Over the years, Women’s Studies scholars have argued all heterosexual sex is oppression because its “penetrative nature” amounts to “occupation.” They have insisted that no male author had any business writing novels from women’s perspectives; although, interestingly, they have not often argued the converse — that female writers must avoid telling men’s stories.
I’d be curious to see the Post‘s research into how judgements in family court have changed with respect to husbands and fathers, or how patterns have shifted with regard to awarding custody in various jurisdictions across Canada. It would be equally interesting to see how—or even if—those number correlate with the growth of Women’s Studies programmes in those same jurisdictions. The Post has cited no numbers, no Stats Canada documents, no independent surveys, not even any anecdotal evidence. Surely if there is a clear culture of “radical feminist jurisprudence that found it roots and nurture in Women’s Studies,” then Canada’s most obsessive-compulsive bureaucratic wing must have data on it somewhere, and no doubt the Post‘s crack Editorial Board has ferreted it out. Perhaps they simply forgot to cite it.
It would also be interesting to find out what educators they spoke to about the pedagogy involved in teaching Women’s Studies, and what course materials they perused, and from which courses and institutions, that led them to describe the programmes as courses deliniating women as victimized and men as victimizers. Unfortunately, the Editorial Board doesn’t see fit to tell its readers. The course material I have first hand experience with, from Laurentian University, is far from being so cut-and-dried, and though I did not always agree with the approaches or conclusions, offered a highly nuanced set of theories about human interactions that presents ethical and intellectual challenges (in many senses of the word) to both men and women. Perhaps the Post felt their readers would not be interested in this information.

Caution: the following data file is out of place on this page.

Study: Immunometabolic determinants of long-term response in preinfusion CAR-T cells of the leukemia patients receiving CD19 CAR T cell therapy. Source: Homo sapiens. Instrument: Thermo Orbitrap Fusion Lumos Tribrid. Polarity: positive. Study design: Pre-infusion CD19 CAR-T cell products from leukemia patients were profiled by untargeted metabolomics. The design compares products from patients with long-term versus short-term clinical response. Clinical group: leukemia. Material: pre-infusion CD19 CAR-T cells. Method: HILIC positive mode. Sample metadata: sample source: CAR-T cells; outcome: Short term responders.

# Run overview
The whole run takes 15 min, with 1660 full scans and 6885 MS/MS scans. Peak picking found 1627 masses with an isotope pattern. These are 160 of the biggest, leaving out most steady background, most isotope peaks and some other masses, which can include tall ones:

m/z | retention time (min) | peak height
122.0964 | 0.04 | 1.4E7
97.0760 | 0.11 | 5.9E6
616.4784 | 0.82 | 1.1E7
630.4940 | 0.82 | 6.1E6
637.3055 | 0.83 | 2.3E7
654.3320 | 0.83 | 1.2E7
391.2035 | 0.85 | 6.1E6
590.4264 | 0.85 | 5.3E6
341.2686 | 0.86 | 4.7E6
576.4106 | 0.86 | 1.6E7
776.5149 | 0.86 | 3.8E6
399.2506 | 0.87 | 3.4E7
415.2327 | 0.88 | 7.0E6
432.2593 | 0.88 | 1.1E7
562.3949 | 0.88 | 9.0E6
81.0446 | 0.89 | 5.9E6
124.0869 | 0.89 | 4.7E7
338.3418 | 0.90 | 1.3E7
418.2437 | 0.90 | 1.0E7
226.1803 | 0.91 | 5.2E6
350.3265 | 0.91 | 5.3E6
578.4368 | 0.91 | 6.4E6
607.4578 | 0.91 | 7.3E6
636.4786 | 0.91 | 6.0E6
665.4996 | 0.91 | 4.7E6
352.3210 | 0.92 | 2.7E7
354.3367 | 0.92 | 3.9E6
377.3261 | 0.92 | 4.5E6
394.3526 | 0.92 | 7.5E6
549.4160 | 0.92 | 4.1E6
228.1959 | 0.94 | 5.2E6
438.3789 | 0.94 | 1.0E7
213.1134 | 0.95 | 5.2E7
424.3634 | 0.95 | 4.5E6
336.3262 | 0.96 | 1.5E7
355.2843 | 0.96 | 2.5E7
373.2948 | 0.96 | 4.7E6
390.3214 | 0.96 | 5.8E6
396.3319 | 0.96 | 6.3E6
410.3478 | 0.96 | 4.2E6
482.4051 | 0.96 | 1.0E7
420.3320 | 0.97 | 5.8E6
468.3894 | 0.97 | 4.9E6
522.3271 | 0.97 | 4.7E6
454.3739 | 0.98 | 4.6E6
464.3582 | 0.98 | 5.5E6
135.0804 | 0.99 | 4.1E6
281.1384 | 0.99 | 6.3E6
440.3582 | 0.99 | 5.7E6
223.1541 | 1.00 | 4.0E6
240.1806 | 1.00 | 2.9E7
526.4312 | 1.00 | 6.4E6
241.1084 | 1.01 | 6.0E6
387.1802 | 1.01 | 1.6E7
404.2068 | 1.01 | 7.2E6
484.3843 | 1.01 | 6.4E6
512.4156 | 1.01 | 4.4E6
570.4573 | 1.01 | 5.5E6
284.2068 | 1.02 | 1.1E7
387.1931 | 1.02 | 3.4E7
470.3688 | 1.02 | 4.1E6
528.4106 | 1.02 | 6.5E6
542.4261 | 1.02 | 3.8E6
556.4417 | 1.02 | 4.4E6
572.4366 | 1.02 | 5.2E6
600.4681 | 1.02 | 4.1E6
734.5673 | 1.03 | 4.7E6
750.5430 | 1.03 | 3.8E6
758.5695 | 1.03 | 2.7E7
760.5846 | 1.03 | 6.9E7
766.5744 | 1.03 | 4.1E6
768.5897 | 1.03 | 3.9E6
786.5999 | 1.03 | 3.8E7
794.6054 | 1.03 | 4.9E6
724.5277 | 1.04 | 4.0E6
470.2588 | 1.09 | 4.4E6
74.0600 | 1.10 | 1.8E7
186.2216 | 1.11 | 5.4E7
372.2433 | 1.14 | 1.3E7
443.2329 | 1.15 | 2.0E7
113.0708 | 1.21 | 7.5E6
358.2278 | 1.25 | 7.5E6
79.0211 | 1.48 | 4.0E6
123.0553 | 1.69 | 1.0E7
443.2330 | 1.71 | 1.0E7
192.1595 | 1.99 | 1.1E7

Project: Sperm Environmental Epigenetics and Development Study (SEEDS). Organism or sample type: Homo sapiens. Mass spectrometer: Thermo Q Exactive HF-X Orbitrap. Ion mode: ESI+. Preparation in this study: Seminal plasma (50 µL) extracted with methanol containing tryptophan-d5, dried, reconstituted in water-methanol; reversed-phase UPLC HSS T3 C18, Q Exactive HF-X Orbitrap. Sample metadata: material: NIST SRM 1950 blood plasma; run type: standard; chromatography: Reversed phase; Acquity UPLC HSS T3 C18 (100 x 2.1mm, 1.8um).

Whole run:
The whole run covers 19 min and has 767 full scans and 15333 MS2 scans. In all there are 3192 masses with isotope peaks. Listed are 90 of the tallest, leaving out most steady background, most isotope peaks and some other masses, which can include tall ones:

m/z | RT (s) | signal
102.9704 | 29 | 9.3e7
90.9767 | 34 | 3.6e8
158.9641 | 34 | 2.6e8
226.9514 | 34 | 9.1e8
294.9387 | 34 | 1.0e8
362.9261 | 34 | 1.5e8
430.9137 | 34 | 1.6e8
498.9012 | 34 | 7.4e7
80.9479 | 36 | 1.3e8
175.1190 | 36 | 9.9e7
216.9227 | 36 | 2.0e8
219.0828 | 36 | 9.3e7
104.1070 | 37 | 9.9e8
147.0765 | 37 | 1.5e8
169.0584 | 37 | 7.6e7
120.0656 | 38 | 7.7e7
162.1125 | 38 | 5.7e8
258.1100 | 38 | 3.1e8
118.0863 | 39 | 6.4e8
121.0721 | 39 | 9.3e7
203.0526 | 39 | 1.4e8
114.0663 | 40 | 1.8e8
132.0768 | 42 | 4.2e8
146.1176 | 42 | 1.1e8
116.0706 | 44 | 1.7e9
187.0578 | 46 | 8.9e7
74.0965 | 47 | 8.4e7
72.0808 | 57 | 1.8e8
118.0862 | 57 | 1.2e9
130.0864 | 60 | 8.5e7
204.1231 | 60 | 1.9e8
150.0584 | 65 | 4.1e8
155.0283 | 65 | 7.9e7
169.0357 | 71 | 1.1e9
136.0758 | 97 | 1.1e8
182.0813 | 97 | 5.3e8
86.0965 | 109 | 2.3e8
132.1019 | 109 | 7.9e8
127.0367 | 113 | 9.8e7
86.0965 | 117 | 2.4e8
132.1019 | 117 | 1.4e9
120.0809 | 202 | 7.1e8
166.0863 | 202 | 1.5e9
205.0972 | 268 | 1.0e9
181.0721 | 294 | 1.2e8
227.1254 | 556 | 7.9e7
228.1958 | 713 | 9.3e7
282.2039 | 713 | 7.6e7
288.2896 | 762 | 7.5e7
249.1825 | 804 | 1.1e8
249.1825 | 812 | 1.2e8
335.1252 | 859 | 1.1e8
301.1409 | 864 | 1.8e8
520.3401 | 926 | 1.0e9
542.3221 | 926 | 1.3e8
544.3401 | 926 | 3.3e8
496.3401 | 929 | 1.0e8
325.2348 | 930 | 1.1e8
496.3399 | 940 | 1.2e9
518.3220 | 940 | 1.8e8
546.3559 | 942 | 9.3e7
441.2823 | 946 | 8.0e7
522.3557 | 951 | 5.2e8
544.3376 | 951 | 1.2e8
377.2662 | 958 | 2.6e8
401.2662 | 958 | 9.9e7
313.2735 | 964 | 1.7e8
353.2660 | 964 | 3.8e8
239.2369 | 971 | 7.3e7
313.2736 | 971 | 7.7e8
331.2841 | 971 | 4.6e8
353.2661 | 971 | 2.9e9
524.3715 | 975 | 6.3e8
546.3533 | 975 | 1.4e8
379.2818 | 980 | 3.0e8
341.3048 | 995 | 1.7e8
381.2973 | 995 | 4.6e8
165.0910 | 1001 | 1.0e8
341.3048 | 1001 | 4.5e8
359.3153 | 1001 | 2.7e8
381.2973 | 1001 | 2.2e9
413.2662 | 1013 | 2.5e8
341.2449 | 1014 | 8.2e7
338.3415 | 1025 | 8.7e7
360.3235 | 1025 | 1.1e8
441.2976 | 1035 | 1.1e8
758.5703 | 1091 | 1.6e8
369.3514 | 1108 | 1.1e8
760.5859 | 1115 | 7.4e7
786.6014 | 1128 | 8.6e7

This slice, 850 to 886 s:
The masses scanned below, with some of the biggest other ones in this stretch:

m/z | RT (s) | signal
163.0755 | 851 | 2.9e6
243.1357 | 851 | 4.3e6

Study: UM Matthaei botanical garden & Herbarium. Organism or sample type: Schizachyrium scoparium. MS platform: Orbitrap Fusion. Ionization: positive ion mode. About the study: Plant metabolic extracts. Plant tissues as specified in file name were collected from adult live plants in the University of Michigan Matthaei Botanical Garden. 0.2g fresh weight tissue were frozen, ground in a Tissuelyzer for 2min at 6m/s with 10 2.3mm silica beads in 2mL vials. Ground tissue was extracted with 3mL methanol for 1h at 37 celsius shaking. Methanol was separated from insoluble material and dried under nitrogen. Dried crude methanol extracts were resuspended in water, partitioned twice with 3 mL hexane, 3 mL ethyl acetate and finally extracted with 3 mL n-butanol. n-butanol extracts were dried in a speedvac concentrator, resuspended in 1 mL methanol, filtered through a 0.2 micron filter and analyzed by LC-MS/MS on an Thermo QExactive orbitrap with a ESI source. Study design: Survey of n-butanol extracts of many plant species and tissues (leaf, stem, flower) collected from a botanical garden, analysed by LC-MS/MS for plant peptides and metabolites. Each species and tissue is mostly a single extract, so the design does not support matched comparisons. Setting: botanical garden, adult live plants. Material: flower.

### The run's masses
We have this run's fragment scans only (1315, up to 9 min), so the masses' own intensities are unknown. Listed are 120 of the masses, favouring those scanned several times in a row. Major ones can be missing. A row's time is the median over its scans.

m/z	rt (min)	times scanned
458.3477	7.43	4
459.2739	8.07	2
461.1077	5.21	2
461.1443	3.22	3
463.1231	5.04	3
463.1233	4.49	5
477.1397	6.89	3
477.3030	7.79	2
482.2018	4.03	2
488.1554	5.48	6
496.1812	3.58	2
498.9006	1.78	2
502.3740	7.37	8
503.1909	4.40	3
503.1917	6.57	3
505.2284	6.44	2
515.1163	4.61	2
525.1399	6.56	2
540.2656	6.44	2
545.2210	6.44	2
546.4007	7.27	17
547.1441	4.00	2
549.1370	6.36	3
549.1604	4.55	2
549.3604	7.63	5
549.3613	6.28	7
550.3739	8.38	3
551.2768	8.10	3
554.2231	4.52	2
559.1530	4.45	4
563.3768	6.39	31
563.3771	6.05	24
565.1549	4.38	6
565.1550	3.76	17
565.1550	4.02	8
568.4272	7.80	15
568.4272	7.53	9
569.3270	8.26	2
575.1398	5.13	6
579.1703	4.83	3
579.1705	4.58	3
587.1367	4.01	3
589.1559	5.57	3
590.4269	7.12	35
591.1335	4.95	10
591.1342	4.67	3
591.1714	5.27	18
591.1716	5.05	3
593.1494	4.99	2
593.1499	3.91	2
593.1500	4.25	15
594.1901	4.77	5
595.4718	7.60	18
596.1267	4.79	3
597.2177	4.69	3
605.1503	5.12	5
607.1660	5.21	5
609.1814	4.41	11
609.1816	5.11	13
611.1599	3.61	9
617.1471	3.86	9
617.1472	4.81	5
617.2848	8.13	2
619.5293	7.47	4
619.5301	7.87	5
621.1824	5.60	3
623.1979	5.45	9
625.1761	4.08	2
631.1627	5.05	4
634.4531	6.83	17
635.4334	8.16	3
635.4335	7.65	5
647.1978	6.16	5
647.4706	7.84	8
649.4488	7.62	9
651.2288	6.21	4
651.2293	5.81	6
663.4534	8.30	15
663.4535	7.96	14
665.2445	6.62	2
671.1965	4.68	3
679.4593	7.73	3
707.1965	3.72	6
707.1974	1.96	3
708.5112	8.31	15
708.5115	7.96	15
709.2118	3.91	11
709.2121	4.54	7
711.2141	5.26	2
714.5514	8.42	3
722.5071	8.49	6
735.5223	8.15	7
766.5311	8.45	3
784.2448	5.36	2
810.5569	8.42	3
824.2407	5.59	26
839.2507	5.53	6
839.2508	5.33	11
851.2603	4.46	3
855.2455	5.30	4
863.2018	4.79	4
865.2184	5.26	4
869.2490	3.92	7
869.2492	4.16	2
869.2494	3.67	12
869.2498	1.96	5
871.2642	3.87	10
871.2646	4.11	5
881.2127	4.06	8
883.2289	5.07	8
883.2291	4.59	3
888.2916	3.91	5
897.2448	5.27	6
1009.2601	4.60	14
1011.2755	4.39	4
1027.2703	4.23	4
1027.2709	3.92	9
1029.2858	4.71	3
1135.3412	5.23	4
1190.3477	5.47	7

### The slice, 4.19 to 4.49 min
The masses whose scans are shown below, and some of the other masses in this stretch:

I know I’ve been hard on the Post in the past for having less than stellar Books coverage, but lately they’ve improved tremendously with The Afterword, matching and often even surpassing coverage at the Globe & Mail. They seem to have no trouble covering Russell Smith with little apparent controversy, an author who has more than once used female protagonists or written from a woman’s point of view (including a pornographic novel, under a female pseudonym). But of course the Editorial Board is talking about the academic world. Well, that’s something I happen to know a little bit about. You see, before I ran out of money, I was actually an English Literature student, training to become a university professor. You don’t see much of it coming out here in this blog, but I like to wade hip-deep in hardcore theory and academic criticism. Academics love gender reversals in protagonists; there is a tremendous amount of work to be done studying not only the standard literary techniques, cultural and theoretical implications, but also issues of gender identification, authenticity of voice or even appropriation of voice, basically a truckload of the fun things that keep academics writing papers and teaching interesting, though-provoking classes. George Elliott Clarke’s libretto Beatrice Chancy focuses on the experiences of a young black woman in 19th Century Nova Scotia, and is a favourite teaching text of feminist and non-feminist professors alike. Not only is it not frowned upon for this acclaimed poet to be writing in the voice of a female protagonist (well, partly, at any rate), the book is among the most lauded on the many curricula that use it.